UNITED STATES of America, Plaintiff-Appellee, v. David Henderson LONGWELL, Defendant-Appellant.
David Longwell appeals his 120-month sentence for receipt of child pornography. He asserts the district court abused its discretion by imposing an unreasonable sentence and improperly weighing the 18 U.S.C. § 3553(a) factors because it gave too much weight to the Guidelines and too little weight to his personal history and characteristics and individualizing his sentence. He further contends, citing to the Sentencing Commission’s 2012 report 1 on federal child pornography offenses, that arbitrary and excessive Guidelines ranges have resulted in a lack of uniformity in child pornography sentences. After review, we affirm.
The district court must impose a sentence “sufficient, but not greater than necessary, to comply with the purposes” listed in 18 U.S.C. § 3553(a)(2), including the need to reflect the seriousness of the offense, promote respect for the law, provide just punishment for the offense, deter criminal conduct, and protect the public from the defendant’s future criminal conduct. See 18 U.S.C. § 3553(a)(2). In imposing a particular sentence, the district court must also consider the nature and circumstances of the offense, the history and characteristics of the defendant, the kinds of sentences available, the applicable Guidelines range, the pertinent policy statements of the Sentencing Commission, the need to avoid unwarranted sentencing disparities, and the need to provide restitution to victims. Id. § 3553(a)(1), (3)-(7). The party challenging the sentence bears the burden of showing that it is unreasonable in light of the record and the factors in § 3553(a). United States v. Tome, 611 F.3d 1371, 1378 (11th Cir. 2010).
In considering the substantive reasonableness of a sentence, we consider the totality of the circumstances and whether the sentence achieves the sentencing purposes stated in § 3553(a). United States v. Sarras, 575 F.3d 1191, 1219 (11th Cir. 2009). The weight given to any specific § 3553(a) factor is committed to the sound discretion of the district court. United States v. Clay, 483 F.3d 739, 743 (11th Cir. 2007). The district court need not specifically address every mitigating factor raised by the defendant in order for the sentence to be substantively reasonable. United States v. Snipes, 611 F.3d 855, 873 (11th Cir. 2010).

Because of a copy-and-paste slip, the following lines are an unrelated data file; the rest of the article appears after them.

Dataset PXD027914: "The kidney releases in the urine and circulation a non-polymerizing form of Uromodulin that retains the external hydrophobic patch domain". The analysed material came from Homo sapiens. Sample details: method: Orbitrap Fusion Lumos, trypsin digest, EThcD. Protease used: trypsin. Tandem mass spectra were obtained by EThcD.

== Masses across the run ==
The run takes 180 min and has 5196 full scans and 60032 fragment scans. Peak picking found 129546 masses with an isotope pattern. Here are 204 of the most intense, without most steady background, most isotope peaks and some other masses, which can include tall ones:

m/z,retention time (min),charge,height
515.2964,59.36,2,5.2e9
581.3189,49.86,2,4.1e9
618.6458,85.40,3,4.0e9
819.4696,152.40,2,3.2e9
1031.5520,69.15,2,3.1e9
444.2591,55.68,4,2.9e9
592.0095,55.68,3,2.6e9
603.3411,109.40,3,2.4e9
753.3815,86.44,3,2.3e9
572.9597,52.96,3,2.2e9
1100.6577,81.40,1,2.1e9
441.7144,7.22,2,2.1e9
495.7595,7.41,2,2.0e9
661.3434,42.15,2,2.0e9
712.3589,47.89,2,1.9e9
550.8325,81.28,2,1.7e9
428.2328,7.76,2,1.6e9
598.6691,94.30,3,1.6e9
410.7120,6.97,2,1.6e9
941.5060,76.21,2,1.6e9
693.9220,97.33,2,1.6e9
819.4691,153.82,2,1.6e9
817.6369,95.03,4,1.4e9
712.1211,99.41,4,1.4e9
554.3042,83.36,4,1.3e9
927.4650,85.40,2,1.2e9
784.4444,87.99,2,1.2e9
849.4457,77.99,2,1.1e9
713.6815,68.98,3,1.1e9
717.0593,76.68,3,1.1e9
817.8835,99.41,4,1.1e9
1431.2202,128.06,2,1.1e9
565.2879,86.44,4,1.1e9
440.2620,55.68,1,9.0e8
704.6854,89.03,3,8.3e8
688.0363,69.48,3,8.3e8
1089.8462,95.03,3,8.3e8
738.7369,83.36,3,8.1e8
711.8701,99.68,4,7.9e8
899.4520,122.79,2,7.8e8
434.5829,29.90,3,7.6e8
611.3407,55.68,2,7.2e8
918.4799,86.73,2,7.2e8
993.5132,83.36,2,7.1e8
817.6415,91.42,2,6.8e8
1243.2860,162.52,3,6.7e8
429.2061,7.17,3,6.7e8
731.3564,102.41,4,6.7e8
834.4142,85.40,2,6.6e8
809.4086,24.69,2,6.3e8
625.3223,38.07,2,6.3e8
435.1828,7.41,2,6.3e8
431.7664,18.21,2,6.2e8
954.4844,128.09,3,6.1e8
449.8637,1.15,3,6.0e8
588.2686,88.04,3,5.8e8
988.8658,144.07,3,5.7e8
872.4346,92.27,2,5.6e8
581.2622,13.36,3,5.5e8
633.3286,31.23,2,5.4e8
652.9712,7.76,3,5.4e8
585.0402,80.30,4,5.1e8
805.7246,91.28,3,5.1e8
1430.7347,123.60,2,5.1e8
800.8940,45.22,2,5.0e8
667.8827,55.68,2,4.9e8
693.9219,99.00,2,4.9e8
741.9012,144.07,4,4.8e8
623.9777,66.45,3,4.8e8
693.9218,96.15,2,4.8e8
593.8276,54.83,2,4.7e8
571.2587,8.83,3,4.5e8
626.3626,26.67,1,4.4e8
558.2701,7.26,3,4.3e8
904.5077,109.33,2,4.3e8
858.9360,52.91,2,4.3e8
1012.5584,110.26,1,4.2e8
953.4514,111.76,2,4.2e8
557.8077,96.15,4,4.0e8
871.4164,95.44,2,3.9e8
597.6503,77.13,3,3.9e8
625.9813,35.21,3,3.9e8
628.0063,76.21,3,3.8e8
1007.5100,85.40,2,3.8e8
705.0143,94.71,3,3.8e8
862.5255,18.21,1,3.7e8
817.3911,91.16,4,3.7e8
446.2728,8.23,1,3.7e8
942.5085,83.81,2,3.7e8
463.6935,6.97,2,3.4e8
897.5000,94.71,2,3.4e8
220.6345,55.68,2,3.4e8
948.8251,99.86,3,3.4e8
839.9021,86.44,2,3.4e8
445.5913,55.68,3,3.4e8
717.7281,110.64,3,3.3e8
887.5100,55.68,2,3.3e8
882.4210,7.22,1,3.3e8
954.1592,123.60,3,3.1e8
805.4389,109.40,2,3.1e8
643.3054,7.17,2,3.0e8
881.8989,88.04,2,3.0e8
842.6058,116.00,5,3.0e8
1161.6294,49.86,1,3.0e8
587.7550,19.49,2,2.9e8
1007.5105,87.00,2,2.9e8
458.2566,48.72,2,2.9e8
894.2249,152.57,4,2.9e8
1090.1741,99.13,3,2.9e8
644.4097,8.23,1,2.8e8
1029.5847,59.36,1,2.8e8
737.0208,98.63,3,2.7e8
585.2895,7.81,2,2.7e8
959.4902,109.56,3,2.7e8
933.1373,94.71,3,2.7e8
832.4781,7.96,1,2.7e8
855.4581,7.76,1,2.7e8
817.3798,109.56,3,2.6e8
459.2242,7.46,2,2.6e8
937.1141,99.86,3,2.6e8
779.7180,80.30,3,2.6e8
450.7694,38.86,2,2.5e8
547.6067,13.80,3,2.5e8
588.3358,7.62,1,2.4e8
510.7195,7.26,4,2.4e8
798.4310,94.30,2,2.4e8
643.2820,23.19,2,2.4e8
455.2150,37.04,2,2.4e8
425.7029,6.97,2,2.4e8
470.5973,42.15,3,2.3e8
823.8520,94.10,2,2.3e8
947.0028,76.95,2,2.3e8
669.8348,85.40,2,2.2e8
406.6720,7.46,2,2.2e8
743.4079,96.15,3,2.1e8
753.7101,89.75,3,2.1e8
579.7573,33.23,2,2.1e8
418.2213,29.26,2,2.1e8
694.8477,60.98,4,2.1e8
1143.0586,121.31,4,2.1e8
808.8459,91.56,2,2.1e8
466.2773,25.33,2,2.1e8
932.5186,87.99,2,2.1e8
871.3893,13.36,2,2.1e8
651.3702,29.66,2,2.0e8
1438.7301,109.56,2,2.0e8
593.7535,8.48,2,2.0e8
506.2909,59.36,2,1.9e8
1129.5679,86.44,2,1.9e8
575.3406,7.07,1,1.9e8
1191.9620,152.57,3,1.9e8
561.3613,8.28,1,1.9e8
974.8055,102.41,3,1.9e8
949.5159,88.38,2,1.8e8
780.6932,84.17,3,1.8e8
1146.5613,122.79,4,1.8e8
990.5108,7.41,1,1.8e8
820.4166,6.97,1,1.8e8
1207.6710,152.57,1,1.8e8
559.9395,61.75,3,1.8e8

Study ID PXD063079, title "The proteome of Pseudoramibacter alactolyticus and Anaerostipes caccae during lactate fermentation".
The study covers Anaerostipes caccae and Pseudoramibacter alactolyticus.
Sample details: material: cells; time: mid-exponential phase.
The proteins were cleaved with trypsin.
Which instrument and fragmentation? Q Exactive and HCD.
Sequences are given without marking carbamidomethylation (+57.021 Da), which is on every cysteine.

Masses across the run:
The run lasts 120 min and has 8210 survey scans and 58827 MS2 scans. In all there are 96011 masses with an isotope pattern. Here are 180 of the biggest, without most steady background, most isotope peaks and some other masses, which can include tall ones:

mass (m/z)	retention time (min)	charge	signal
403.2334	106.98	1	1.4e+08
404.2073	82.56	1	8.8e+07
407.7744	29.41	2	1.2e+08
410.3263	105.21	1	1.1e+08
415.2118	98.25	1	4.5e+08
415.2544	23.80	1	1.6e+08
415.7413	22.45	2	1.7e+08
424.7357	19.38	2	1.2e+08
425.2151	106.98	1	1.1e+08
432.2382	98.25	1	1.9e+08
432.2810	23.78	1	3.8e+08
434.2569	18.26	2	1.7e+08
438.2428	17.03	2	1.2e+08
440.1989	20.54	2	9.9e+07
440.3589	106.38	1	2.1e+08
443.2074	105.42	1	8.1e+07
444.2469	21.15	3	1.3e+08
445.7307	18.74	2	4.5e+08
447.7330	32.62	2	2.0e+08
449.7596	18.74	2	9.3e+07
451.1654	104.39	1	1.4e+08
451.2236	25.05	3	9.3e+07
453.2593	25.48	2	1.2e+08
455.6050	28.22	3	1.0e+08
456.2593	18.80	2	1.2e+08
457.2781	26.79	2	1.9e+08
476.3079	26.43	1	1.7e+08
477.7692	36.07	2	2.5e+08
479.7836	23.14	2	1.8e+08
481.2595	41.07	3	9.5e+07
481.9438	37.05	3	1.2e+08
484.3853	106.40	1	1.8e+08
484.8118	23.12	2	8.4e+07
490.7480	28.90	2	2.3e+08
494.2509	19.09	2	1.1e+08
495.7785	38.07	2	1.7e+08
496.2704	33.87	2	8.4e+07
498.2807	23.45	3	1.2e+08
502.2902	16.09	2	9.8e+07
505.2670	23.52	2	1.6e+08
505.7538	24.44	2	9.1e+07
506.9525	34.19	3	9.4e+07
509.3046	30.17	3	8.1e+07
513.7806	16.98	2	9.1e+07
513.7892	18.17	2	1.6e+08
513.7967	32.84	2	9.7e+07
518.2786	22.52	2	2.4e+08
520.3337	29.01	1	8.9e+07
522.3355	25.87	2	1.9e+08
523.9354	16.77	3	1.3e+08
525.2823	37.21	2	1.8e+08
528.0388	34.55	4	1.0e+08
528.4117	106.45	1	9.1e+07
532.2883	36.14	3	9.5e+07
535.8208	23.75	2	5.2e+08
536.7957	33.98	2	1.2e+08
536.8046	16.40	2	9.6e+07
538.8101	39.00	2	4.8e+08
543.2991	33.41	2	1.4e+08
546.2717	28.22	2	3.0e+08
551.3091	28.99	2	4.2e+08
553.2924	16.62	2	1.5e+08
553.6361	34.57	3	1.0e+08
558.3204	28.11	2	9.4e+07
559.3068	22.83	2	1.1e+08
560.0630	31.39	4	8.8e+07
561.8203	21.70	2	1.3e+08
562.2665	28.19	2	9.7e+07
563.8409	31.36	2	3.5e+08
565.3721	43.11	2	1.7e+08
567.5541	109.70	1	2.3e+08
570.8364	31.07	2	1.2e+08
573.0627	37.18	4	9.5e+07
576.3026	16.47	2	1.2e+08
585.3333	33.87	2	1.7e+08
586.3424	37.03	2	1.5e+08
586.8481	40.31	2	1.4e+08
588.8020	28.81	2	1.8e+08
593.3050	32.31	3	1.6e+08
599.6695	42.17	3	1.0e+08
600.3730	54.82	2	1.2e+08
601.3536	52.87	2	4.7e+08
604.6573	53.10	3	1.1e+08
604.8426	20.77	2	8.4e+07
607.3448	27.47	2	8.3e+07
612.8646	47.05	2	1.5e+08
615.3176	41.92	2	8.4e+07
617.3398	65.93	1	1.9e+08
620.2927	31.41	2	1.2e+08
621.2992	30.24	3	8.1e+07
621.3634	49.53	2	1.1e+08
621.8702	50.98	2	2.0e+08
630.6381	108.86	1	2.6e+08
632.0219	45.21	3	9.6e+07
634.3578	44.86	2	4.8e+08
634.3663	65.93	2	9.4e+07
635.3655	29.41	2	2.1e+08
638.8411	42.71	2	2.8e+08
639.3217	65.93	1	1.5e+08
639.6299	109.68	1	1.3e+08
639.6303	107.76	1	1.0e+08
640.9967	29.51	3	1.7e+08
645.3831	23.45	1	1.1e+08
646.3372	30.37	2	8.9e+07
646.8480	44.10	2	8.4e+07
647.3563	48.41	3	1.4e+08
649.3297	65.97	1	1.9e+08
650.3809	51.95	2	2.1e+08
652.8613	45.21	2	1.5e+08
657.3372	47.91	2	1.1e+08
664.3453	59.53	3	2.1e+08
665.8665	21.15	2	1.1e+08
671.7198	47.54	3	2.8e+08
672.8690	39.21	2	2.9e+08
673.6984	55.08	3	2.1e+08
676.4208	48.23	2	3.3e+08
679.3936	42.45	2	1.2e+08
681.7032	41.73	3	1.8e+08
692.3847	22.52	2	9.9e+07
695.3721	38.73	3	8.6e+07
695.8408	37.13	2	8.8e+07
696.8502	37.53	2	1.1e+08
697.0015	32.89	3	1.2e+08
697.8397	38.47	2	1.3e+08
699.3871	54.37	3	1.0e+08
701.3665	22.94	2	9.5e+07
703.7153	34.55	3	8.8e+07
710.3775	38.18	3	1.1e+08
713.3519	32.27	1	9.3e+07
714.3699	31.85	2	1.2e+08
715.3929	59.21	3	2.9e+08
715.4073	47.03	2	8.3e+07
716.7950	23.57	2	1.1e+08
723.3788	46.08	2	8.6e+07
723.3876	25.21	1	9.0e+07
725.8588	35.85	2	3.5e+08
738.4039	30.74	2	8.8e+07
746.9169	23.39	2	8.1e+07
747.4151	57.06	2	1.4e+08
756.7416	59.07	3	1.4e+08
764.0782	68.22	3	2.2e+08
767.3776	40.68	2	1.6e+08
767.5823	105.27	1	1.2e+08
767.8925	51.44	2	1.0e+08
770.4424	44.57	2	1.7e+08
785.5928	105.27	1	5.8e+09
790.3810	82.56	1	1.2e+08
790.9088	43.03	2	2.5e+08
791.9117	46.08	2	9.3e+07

The district court did not abuse its discretion in sentencing Longwell to 120 months’ imprisonment because Longwell’s sentence was substantively reasonable. See U.S. v. Irey, 612 F.3d 1160, 1188-89 (10th Cir. 2010) (reviewing the reasonableness of a sentence under a deferential abuse-of-discretion standard). The district court had wide discretion in its decision to place more weight on certain factors and less on others and noted the need for just punishment and deterrence justified a sentence of 120 months. Clay, 483 F.3d at 743. Further, the district court sentenced Longwell to a term below the advisory Guidelines range and far below the statutory maximum. See United States v. Stanley, 739 F.3d 633, 656 (11th Cir. 2014) (stating a sentence imposed within the Guidelines range or well below the statutory maximum is usually reasonable).
We have previously stated the 2013 Sentencing Commission report, centering around U.S.S.G. § 2G2.2,2 “does not invalidate § 2G2.2” and a district court’s use of the guideline does not render a defendant’s sentence substantively unreasonable. United States v. Cubero, 754 F.3d 888, 899-900 (11th Cir. 2014). We have also rejected the argument that, based on such report, § 2G2.2 is overly harsh. See United States v. Carpenter, 803 F.3d 1224, 1235 (11th Cir. 2015). Thus, the Sentencing Commission report does not make U.S.S.G. § 2G2.2 inapplicable and the statutory scheme remains the same until Congress elects to change it. The district court did not abuse its discretion in sentencing Longwell to 120 months’ imprisonment for possessing 200 videos plus 1000 images, mostly of children between the ages of 7 and 14, some of which depicted sadistic or masochistic conduct. Therefore, we affirm Longwell’s sentence.
1. See United States Sentencing Commission, Report to Congress: Federal Child Pornography Offenses (Dec. 2012).
2. For the crime of receipt of child pornography, some specific offense characteristics include: (1) increasing by two levels where “the material involved a prepubescent minor or a minor who had not attained the age of 12 years,” (2) increasing by four levels where “the offense involved material that portrays ․ sadistic or masochistic conduct or other depictions of violence,” (3) increasing by two levels where “the offense involved the use of a computer or an interactive computer service for the possession, transmission, receipt, or distribution of the material, or for accessing with intent to view the material,” and (4) increasing by five levels where the offense involved 600 or more images. U.S.S.G. § 2G2.2.